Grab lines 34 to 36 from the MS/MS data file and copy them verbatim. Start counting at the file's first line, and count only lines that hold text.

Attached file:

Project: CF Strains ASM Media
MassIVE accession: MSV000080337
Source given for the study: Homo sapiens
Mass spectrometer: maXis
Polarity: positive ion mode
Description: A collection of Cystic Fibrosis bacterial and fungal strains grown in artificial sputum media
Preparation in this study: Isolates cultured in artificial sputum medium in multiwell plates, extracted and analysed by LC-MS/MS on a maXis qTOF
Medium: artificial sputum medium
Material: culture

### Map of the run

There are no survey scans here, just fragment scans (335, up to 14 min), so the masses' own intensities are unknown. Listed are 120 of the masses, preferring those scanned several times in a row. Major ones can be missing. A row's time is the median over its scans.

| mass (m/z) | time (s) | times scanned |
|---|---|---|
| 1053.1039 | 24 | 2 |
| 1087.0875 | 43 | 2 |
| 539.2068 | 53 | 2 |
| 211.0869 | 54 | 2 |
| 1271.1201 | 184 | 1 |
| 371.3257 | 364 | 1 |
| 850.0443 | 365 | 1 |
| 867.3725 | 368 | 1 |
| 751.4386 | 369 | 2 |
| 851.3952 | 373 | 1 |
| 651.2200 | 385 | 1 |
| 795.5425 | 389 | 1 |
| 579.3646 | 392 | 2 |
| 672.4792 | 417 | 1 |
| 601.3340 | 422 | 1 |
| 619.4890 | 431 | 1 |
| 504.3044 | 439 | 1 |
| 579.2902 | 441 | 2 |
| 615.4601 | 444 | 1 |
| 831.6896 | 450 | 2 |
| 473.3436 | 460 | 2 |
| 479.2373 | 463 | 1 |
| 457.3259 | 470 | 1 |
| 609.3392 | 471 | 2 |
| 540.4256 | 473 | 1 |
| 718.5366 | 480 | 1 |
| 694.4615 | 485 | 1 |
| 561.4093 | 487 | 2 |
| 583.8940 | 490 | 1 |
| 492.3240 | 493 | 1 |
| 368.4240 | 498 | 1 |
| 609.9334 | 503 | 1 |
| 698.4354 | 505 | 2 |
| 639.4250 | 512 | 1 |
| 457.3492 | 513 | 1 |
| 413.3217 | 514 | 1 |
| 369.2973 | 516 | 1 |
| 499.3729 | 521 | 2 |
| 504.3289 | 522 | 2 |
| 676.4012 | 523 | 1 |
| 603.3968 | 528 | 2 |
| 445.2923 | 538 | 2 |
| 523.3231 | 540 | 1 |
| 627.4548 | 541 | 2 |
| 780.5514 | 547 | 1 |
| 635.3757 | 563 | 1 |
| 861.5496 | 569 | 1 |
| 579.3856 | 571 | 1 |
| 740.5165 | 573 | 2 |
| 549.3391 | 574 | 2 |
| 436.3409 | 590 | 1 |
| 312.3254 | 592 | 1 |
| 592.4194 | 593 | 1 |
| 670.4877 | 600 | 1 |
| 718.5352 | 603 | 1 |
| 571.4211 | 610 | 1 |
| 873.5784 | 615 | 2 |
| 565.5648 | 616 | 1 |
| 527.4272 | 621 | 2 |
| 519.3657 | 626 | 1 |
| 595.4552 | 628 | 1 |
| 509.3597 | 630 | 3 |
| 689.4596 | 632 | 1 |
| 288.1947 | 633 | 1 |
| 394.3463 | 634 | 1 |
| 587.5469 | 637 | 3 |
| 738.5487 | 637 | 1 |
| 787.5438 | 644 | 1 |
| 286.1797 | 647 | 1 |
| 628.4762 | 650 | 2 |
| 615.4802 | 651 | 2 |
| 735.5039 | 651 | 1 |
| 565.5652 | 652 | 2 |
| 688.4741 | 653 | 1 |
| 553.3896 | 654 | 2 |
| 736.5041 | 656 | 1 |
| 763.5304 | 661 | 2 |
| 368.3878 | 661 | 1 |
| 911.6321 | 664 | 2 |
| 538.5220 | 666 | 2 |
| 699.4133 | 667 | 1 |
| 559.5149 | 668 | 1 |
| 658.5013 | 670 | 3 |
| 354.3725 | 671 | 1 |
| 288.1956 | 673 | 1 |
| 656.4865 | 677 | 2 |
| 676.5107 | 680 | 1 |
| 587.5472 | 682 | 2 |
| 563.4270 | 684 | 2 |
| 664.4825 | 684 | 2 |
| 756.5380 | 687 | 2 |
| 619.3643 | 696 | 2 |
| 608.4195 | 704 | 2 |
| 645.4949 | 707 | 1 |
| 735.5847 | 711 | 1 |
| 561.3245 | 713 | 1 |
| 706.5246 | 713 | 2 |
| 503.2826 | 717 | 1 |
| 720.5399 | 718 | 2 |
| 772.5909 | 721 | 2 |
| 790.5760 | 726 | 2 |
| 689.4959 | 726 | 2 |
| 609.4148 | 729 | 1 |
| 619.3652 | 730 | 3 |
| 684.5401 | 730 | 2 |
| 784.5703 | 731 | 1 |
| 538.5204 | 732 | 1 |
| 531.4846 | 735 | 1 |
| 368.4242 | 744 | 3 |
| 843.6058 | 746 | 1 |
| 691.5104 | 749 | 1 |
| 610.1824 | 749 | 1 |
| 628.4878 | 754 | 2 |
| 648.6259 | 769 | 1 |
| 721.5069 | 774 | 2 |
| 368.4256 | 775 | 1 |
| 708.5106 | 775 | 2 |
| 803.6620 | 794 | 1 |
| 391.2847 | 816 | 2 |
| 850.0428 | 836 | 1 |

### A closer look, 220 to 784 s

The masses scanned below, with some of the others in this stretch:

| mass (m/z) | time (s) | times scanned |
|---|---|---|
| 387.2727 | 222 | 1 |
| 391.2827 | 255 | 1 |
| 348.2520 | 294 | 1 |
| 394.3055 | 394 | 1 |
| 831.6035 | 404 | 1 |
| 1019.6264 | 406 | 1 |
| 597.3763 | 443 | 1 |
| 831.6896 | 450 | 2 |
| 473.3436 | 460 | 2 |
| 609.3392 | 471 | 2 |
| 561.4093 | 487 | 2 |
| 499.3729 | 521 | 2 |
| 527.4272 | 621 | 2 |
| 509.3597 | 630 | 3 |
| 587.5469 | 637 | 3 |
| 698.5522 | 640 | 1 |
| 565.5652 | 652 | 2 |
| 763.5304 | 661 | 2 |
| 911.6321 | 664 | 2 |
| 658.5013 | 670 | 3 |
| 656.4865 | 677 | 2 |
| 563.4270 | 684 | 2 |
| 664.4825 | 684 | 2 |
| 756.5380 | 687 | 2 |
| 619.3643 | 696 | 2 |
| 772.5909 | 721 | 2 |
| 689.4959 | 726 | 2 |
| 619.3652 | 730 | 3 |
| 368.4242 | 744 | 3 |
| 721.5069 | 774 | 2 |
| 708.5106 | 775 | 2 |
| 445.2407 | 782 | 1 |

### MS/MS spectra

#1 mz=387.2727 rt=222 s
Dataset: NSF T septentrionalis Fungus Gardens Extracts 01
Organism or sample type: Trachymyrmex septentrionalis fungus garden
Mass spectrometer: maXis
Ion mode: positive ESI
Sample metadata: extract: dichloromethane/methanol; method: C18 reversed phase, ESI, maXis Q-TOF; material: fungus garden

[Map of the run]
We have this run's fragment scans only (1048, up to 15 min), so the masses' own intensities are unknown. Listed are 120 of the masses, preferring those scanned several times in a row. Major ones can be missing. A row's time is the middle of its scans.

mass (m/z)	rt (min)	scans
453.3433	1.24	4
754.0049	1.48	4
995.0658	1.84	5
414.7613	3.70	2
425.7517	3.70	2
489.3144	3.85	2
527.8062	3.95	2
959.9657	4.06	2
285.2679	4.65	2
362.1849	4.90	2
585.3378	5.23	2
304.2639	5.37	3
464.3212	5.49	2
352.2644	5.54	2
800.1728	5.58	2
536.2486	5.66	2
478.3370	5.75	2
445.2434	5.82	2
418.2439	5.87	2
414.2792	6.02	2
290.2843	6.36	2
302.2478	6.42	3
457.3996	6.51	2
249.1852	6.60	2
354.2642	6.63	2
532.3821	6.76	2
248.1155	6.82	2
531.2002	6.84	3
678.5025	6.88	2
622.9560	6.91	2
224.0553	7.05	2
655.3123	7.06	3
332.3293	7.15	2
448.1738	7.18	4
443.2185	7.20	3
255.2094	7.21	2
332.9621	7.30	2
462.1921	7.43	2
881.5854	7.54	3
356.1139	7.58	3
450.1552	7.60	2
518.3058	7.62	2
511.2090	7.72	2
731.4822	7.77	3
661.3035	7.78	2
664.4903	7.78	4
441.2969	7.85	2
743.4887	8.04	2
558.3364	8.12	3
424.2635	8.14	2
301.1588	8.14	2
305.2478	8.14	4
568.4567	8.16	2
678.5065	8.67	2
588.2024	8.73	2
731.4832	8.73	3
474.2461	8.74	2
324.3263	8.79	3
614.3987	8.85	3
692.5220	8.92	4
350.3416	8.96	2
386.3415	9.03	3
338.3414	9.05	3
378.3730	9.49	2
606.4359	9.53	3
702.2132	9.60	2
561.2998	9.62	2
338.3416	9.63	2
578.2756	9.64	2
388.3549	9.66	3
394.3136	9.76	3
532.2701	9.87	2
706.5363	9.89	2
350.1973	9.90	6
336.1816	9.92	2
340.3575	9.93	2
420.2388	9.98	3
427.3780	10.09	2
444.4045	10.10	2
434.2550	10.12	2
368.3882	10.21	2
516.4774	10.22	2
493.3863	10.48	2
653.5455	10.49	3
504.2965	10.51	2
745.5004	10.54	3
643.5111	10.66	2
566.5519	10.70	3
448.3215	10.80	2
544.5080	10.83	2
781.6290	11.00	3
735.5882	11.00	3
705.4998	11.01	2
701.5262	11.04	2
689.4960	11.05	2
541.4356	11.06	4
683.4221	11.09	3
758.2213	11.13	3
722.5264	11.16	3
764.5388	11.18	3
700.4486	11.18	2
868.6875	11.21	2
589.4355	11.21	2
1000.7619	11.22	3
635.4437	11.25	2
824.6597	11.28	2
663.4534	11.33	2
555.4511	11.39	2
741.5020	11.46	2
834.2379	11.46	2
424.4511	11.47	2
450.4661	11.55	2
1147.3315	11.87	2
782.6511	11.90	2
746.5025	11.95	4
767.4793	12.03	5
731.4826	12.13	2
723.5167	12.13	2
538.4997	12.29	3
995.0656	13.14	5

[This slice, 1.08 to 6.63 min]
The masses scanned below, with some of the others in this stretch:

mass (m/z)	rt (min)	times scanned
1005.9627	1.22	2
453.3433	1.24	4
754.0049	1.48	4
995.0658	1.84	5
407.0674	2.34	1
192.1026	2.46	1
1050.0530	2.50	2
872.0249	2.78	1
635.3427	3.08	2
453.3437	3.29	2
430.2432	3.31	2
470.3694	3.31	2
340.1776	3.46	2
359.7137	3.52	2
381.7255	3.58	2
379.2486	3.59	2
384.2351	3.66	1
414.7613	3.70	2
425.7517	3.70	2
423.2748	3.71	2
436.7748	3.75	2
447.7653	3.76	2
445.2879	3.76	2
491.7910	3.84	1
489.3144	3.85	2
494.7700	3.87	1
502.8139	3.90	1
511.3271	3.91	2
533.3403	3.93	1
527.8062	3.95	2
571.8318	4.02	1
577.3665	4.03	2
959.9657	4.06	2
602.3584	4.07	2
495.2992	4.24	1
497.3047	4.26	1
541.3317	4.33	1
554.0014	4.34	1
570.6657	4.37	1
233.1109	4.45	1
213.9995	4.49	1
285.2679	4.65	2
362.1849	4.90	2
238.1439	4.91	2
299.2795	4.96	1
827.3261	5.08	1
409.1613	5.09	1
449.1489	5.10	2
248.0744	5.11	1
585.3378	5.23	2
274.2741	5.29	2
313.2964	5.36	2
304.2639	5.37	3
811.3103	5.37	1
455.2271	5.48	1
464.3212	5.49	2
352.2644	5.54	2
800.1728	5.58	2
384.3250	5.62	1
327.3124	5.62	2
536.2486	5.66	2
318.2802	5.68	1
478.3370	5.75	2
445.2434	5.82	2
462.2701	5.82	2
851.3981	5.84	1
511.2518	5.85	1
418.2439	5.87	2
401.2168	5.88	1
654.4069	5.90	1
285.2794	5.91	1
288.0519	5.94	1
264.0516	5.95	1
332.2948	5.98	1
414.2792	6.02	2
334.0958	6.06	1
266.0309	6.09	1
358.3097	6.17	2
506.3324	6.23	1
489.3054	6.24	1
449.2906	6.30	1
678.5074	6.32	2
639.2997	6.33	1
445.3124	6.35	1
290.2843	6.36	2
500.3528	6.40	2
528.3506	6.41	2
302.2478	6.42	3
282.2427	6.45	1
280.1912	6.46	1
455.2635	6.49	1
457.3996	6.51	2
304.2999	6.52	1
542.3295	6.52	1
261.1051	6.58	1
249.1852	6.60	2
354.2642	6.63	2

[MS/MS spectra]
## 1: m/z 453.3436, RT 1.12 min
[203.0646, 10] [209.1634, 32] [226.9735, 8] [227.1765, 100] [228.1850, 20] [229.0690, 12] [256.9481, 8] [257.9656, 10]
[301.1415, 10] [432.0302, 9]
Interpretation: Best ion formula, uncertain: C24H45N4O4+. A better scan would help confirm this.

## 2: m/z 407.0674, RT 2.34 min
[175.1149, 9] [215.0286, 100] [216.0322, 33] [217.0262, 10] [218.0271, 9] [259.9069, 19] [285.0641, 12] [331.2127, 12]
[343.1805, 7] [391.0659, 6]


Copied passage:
| 473.3436 | 460 | 2 |
| 479.2373 | 463 | 1 |
| 457.3259 | 470 | 1 |